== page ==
The leader of Nigeria’s largest Shi’ite Muslim sect should be released after being held without charge for nearly a year by the country’s security agency, a court ruled on Friday.
IMN members have held rallies calling for his release and religious processions by the sect have been marred by violence, most recently in the northern city of Kano when at least nine people were killed when police opened fire on worshippers. The U.S. expressed concern at the police’s actions.
Security analysts have drawn parallels between IMN — a minority sect in the mainly Sunni Muslim north — with Boko Haram, the Sunni Muslim jihadist group whose insurgency began in 2009 after security forces killed hundreds of its members and its leader Mohammed Yusuf died in custody.
A judge at the federal court in the capital, Abuja, said the IMN leader should be released.
“The detention of the applicant at Abuja by the respondents since December 14 2014 is illegal and unconstitutional as it violates his fundamental rights to personal liberty,” said Justice Gabriel Kolawole.
He said Zakzaky’s wife, who has also been detained, should be released too.
The judge rejected the argument by the State Security Service (SSS) that it was holding him for his own protection from locals in his home city of Zaria.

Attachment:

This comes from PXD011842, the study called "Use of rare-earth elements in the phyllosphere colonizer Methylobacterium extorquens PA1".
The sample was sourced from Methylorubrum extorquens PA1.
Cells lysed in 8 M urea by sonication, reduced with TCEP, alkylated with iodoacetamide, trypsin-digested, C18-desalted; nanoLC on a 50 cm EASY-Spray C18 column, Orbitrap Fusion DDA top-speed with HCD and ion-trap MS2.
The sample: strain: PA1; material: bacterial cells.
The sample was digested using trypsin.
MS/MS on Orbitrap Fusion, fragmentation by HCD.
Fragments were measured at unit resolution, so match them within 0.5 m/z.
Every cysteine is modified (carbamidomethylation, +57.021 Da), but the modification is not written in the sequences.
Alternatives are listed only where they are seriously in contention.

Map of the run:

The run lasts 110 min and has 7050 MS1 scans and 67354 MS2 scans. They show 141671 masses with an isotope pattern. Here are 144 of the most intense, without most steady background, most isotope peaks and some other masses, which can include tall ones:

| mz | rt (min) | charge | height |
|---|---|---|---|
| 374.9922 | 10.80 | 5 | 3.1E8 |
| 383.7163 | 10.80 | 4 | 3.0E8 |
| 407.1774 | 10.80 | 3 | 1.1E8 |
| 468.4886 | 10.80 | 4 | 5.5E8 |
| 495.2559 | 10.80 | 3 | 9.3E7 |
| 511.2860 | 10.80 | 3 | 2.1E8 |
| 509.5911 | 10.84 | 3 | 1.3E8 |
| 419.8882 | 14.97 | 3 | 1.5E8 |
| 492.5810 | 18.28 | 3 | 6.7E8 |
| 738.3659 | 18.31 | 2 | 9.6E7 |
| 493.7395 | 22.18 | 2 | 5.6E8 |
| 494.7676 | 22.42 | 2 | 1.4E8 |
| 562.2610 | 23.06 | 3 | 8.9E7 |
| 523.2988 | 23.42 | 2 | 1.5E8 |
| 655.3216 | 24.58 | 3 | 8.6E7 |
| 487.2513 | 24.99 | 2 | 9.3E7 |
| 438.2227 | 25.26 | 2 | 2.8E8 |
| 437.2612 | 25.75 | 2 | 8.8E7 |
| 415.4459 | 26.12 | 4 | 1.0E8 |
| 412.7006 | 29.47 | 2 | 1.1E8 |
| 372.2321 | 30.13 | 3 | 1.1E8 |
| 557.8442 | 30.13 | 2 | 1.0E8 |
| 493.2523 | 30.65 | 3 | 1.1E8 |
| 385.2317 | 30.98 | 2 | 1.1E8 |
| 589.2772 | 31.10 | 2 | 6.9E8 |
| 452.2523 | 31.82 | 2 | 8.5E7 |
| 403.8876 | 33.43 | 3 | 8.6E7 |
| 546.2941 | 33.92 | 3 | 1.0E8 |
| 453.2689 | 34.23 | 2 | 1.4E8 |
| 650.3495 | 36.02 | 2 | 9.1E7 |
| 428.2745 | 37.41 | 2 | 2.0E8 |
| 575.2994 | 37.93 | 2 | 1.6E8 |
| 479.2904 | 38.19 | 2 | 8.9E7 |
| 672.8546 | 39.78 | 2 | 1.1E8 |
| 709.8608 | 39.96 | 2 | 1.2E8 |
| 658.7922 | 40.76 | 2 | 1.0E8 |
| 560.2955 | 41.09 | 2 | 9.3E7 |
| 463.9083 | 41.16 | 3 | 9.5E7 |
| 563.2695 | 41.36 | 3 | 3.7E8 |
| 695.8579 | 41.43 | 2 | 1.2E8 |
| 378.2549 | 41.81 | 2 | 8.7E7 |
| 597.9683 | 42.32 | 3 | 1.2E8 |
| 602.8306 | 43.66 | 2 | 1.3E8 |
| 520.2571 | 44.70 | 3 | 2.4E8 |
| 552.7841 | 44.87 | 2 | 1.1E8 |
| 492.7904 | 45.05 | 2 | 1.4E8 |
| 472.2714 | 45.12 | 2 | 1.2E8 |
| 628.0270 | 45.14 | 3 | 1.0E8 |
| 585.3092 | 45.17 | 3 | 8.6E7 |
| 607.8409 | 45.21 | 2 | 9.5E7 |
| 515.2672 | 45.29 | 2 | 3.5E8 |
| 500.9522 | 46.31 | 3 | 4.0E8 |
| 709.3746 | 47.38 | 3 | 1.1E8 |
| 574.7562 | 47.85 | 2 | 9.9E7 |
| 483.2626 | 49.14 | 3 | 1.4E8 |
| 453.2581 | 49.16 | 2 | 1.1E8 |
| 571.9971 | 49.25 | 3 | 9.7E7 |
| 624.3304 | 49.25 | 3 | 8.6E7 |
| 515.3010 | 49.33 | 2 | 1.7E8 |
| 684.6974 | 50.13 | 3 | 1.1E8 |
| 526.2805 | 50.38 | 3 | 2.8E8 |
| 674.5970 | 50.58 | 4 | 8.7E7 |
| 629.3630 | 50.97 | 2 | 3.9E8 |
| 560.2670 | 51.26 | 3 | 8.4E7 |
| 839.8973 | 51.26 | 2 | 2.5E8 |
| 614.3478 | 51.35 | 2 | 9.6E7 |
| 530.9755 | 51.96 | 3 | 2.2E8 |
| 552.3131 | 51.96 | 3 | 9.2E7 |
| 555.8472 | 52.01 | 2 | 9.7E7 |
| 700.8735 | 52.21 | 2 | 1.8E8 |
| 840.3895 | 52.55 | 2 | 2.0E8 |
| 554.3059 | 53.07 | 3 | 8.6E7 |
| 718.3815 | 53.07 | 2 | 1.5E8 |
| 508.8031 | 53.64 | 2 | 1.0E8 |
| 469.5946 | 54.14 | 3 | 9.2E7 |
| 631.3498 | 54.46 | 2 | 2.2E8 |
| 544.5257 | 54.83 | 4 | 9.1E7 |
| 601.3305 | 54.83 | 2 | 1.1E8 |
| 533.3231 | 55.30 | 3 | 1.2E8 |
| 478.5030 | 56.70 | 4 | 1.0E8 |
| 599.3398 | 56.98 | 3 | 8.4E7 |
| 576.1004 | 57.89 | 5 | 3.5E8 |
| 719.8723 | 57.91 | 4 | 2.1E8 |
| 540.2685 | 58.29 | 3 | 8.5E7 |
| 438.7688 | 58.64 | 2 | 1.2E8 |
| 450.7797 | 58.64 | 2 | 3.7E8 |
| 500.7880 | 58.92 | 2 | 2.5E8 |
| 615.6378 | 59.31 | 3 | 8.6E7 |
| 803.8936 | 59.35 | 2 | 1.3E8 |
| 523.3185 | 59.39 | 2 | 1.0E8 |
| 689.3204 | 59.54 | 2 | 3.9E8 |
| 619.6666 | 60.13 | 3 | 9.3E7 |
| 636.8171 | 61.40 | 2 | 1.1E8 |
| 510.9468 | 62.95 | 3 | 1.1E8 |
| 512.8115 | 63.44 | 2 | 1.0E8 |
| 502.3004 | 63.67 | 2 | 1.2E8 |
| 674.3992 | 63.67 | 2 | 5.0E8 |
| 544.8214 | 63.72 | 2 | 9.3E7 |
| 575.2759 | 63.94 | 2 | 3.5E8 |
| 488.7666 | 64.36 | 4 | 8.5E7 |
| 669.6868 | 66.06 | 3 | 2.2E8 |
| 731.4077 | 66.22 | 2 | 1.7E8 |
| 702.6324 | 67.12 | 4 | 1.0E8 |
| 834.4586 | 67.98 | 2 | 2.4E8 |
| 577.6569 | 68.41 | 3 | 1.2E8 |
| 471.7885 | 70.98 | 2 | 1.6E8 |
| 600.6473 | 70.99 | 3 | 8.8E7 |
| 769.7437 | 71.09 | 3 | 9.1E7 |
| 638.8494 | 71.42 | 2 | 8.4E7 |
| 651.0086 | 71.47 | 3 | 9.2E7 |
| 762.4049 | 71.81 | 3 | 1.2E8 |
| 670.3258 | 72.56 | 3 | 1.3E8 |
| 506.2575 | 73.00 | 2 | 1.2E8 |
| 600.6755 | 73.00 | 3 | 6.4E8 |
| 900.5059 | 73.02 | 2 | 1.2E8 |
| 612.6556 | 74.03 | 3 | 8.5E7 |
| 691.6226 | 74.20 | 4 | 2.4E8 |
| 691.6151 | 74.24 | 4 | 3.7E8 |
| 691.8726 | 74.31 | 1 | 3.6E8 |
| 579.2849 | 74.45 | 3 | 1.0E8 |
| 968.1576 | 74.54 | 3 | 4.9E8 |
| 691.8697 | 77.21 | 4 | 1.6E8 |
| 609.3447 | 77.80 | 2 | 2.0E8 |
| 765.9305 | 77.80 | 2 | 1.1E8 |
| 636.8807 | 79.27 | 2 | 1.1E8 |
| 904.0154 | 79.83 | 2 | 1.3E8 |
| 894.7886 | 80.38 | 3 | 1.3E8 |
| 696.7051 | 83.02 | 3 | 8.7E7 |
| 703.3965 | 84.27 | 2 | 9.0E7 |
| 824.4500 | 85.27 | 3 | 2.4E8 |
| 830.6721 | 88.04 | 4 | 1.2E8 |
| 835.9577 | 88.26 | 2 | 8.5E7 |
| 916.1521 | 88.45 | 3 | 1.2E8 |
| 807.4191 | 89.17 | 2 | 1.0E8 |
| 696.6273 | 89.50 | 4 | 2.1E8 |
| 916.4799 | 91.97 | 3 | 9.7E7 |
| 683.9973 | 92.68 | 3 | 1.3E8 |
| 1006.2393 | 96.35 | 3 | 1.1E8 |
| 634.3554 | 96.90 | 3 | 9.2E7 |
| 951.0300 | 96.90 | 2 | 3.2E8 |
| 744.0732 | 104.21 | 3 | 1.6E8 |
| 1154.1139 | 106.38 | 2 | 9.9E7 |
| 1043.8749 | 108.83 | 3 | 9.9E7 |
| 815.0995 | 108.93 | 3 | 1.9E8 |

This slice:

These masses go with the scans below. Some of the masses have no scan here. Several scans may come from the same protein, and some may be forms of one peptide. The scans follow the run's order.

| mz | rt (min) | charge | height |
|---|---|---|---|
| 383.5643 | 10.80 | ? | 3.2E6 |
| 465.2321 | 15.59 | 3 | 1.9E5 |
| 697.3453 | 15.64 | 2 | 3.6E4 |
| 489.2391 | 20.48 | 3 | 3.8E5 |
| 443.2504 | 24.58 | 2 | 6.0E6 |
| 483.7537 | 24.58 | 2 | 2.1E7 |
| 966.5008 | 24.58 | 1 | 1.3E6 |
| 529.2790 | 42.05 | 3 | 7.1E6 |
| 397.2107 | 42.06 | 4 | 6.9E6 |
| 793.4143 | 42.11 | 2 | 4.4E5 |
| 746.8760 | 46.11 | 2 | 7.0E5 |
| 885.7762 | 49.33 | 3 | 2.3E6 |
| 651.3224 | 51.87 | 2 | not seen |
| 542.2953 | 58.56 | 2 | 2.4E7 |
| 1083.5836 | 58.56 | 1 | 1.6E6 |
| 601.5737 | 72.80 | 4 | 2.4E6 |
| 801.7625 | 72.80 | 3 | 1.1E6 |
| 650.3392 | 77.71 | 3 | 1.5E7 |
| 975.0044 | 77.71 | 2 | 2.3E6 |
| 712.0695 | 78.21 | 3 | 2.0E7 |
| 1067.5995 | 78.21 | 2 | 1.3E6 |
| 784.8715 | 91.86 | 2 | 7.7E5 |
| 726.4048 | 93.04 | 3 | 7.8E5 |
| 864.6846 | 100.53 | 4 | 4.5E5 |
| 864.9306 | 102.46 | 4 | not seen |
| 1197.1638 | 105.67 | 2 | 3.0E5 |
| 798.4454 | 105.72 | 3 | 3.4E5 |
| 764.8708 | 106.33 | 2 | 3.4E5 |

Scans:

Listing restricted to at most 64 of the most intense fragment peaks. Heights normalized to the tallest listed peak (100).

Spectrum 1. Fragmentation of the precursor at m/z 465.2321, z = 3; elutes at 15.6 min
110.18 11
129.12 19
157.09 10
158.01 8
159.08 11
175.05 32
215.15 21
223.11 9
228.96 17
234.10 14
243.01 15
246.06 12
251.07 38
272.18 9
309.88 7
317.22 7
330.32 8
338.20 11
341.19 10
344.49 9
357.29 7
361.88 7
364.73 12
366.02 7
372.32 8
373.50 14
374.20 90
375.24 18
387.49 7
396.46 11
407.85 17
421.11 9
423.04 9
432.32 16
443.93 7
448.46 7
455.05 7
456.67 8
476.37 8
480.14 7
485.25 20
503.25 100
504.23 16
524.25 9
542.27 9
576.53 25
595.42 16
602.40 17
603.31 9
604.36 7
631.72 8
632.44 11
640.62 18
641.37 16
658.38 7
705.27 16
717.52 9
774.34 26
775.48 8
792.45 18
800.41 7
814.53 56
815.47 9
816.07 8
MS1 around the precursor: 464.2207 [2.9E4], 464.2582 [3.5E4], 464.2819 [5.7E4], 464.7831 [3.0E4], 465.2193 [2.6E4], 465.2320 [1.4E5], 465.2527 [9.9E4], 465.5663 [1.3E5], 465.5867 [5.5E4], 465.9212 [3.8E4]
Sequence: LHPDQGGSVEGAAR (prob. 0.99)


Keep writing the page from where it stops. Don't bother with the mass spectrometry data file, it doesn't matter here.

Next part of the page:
“I have not been shown any incident report or any complaint lodged by residents around the neighbourhood that the applicant has become a nuisance,” said Kolawole.
The court ruled that the government should pay the IMN leader and his wife a total of 50 million naira ($164,474) in damages.
Minister of Justice Abubakar Malami said the government would need to study a copy of the court’s ruling, which it had not yet seen, before reacting to the judgement.
Nigeria, Africa’s most populous nation of 180 million inhabitants, has a predominantly Christian south and mainly Sunni Muslim north. Human Rights Watch estimates that IMN has around 3 million members.
The 1980s founders of the Nigerian sect were inspired by the Islamic Revolution in Shi’ite Iran.